Monday, March 29, 2010

Sarah Palin

There is no doubt about it: Sarah Palin is a hot topic. Even though she quit as Alaska's government and lost the election to become vice president, she continues to make news. Think about Chapter 9 (Government and Economy) and think about Palin in terms of the types of power and authority. Which type of power and authority do you think sociologists would claim Palin has?

If you do a websearch of Sarah Palin, you quickly find out that there is little sociological analysis out there. Yet. But there are plenty of bloggers and commentators lined up on either side of the Palin line-in-the-sand. Every week she seems to do something else that grabs the nation's attention. Below are some of the more recent issues in which she has become involved. Note that these articles are highly partisan. As you read, analyze the articles sociologically and try to keep your own personal, non-sociological opinion about Palin out of your analysis. You might find it useful to think about the articles in terms of the three sociological paradigms. For example, what would SI folks say about Palin's performance and the messages she is sending? What would SF theorists claim about order and stability and Palin's rhetoric? What would CPC thinkers note about the essential division of America into pro-Palin v. anti-Palin, with little middle ground available? How does Palin's PAC (Political Action Committee) figure into the debates about government, elections, and the economy?

One conversation I'd like to have with this class is how political blogs reshaped the recent national election. How do you think blogs are going to shape the upcoming election? Here are three that I commonly watch:

If you have a different political blog that you follow, please feel free to email me with the link. If it seems to be of general interest, I'll post it to our class blog.

Monday, March 15, 2010

Parental consent

The Alaska Family Council and other conservative groups in Alaska have been trying to get a ballot initiative in front of Alaska voters that would require doctors to obtain parental consent or notification before minor girls could obtain abortions. Just last week, the AFC announced that they had gotten enough signatures on a petition so that the measure will go forward. Legal staff at the state level are now working on the wording of a ballot initiative that we will vote on in August. Here is a link to a very short article about the topic:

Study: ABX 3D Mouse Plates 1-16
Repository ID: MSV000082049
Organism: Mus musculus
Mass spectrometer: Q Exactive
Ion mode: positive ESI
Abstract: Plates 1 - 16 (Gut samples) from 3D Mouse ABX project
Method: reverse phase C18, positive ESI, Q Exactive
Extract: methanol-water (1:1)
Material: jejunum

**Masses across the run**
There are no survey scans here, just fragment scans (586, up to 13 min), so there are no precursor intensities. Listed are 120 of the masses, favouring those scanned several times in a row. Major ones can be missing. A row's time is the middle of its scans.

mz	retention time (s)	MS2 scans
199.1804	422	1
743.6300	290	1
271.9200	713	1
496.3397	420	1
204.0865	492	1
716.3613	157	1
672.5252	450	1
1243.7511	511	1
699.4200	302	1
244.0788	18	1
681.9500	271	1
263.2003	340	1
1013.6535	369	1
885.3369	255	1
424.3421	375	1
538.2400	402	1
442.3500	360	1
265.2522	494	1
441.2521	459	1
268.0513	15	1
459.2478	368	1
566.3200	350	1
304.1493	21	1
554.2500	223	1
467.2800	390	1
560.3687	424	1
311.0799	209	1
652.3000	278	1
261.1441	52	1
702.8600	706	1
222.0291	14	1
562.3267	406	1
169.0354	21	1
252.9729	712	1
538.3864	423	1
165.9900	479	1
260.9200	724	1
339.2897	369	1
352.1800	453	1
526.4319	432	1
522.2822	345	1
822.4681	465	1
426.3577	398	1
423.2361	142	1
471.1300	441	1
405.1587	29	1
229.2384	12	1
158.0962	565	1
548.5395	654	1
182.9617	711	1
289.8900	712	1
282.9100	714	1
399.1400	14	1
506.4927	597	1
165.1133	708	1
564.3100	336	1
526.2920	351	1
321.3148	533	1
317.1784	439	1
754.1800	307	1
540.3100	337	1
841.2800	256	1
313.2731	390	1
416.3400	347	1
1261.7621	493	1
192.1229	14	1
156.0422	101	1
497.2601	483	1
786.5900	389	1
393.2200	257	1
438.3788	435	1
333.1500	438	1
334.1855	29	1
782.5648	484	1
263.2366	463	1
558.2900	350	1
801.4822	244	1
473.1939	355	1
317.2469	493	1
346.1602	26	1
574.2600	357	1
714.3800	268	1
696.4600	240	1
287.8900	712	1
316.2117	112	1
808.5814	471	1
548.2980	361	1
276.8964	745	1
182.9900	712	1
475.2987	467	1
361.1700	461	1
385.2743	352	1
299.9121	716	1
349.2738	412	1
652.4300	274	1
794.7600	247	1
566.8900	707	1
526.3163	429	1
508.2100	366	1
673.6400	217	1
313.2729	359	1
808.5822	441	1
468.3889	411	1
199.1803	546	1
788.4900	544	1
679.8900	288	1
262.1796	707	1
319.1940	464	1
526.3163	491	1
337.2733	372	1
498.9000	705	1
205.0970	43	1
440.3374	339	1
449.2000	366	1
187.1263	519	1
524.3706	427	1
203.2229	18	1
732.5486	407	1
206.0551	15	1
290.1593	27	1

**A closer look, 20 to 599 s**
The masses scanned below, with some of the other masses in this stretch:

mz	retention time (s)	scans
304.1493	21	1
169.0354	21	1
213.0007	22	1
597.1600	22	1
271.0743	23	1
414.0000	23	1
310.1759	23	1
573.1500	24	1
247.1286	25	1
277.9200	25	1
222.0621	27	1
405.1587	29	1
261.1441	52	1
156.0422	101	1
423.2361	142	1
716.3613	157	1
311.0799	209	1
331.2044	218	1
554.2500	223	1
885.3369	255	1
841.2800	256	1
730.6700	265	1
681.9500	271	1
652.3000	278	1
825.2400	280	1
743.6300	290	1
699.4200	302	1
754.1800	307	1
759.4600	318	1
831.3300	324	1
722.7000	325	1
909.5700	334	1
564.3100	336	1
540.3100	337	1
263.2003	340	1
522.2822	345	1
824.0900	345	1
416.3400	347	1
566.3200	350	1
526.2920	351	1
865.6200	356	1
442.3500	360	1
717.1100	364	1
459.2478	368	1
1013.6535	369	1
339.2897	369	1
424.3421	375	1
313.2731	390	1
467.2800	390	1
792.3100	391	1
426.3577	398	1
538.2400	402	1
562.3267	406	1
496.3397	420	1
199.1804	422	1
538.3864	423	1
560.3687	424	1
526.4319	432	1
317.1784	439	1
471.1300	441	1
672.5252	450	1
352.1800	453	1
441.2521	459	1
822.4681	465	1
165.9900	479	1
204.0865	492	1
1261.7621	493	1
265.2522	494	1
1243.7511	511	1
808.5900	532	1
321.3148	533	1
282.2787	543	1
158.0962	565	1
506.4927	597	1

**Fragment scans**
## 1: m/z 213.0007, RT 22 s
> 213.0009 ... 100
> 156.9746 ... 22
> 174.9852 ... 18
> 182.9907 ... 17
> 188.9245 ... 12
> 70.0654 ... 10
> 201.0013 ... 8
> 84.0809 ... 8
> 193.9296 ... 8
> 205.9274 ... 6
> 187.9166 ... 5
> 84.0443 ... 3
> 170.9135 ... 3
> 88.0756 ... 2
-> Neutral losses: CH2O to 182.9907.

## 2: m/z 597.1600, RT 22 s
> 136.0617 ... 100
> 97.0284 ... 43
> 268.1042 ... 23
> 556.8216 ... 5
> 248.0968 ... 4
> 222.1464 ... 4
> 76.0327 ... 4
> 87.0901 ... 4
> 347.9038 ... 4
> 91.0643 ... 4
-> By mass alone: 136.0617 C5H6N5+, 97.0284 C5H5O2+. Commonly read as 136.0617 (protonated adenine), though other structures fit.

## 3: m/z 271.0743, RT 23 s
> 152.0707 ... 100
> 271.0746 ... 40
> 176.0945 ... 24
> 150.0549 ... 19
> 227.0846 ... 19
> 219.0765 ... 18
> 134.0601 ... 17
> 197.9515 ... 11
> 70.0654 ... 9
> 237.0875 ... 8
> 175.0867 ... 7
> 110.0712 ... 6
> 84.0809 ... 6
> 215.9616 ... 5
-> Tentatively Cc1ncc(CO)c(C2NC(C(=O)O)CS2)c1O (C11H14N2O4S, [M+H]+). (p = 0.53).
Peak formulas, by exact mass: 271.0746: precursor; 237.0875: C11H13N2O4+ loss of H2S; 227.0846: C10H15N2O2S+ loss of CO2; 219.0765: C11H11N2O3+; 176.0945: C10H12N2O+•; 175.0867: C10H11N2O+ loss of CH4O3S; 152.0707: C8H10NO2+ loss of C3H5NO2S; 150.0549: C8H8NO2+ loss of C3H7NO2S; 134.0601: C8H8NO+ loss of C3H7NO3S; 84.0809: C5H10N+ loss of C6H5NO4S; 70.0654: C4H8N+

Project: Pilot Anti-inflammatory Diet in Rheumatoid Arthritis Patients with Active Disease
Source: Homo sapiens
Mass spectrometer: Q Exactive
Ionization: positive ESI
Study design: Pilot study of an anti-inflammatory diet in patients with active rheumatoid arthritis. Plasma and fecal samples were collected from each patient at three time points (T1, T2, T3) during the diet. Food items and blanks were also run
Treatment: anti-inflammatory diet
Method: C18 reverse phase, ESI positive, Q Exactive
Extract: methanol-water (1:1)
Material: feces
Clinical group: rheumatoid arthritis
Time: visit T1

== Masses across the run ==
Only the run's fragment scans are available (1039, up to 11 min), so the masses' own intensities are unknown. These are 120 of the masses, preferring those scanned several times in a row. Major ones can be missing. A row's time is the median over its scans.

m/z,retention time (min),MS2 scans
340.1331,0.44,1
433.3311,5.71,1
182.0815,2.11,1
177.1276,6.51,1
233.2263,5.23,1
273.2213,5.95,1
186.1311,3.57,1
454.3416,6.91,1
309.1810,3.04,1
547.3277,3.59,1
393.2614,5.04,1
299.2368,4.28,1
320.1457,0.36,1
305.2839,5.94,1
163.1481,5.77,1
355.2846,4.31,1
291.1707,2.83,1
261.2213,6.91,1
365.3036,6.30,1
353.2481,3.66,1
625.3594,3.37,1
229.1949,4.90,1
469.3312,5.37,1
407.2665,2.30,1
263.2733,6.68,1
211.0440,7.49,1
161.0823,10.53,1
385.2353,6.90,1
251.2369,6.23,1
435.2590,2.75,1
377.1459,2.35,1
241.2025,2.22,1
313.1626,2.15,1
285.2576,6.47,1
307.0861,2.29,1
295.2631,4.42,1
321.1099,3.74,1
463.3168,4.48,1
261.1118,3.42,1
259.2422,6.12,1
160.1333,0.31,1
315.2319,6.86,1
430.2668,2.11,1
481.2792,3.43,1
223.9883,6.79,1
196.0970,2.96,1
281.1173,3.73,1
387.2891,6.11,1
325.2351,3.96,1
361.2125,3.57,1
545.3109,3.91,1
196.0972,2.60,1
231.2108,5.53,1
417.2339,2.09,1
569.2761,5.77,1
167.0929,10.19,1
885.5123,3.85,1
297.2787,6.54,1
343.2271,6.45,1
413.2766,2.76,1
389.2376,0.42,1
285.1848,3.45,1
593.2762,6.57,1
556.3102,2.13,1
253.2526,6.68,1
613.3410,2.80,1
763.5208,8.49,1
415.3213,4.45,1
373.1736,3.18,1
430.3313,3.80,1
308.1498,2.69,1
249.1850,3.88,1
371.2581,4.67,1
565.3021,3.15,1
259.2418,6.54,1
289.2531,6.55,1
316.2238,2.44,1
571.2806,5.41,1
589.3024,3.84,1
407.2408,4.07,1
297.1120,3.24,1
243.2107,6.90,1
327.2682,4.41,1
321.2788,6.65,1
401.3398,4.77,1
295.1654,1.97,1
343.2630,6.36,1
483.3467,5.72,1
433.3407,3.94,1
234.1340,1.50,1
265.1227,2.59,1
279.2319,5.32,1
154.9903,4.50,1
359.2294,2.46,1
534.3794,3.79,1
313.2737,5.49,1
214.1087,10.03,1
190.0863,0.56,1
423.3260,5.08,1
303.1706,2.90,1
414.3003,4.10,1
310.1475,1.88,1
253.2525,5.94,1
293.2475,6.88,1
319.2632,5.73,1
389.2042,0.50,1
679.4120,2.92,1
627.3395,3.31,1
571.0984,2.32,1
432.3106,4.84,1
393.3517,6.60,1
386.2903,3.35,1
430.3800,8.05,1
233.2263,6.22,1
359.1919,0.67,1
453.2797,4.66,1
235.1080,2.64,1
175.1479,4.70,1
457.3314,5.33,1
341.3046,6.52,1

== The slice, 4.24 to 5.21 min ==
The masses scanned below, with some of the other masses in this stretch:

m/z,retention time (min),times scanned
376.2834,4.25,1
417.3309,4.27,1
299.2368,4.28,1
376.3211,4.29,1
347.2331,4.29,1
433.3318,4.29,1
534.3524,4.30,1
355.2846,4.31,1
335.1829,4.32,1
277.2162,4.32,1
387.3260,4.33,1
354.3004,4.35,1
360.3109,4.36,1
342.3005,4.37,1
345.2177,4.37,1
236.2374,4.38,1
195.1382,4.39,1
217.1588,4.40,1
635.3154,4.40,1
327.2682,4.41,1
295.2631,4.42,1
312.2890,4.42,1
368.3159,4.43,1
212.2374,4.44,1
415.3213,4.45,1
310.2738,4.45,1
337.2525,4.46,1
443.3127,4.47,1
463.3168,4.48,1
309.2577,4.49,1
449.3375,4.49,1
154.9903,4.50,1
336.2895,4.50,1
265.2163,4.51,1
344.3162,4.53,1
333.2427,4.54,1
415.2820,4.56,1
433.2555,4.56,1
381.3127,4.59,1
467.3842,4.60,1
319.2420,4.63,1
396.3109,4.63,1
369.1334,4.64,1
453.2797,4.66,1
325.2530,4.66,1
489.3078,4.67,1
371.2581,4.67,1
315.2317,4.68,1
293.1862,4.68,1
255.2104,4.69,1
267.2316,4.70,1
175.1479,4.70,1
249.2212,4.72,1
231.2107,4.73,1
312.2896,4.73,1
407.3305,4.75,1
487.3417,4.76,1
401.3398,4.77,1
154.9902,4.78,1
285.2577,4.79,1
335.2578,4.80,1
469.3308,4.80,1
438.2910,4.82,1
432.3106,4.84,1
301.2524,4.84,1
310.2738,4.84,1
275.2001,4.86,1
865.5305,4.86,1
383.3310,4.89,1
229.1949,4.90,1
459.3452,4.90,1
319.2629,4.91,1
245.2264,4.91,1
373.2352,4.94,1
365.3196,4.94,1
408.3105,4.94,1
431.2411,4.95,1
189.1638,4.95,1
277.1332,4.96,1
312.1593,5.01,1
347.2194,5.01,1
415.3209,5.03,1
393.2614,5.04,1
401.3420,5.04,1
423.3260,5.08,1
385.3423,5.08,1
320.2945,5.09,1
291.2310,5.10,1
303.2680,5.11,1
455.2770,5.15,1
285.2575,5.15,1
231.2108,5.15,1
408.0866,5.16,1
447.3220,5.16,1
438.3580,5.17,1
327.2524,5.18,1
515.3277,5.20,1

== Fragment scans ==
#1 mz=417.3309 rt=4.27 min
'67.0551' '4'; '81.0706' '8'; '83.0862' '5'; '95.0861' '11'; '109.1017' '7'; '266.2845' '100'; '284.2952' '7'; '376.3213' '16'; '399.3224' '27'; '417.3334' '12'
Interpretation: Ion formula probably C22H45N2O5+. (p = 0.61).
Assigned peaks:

The issue of parental consent/notification is ripe for sociological analysis. Conflict theory immediately comes to my mind, as the issue of abortion is one that has divided American society for many years. Abortion has a very long history; it's not a new issue at all. Groups have been in conflict with each other over abortion since at least the late 1800s. The Alaska Family Council, following the leadership of national conservative family groups, has reframed the issue in a quite interesting way. In the past, conservative groups have argued against legal abortion based on morality issues, claims that abortion causes psychological harm, and the natural right of fetuses to be born. Their newest argument is that limiting abortion access to young women will return rights seized from parents.  The latest tactic seeks to make doctors responsible for obtaining parental consent before an abortion is performed on girls younger than 18. Other ideas floating around are to require doctors to notify parents before an abortion is performed. Either way, most social observers agree that the ultimate purpose of conservative family groups is to prohibit abortion altogether, to overturn the landmark Roe v. Wade decision of the early 1970s that legalized particular forms of abortion.

This is a marked shift in political strategy, and it looks like the strategy may be working in Alaska as they got over 32,000 signatures on the petition--enough to put the measure on the ballot. This will be an interesting topic to keep an eye on during the next few months! We won't know until August if the ballot initiative will pass. And, of course, a court may stop the initiative from finally being placed on the ballot. Planned Parenthood and other pro-reproductive rights groups are filing motions to prevent the ballot initiative from happening.

Just to give you additional context, Alaska passed a similar parental consent/notification bill over a decade ago. An Alaska court overturned the law, however, as a result activists' work in favor of young women's reproductive rights.

Think about this issue in terms of what you have learned about families, especially about power within families. Also, what other sociological paradigms do you think would be useful to apply to this topic?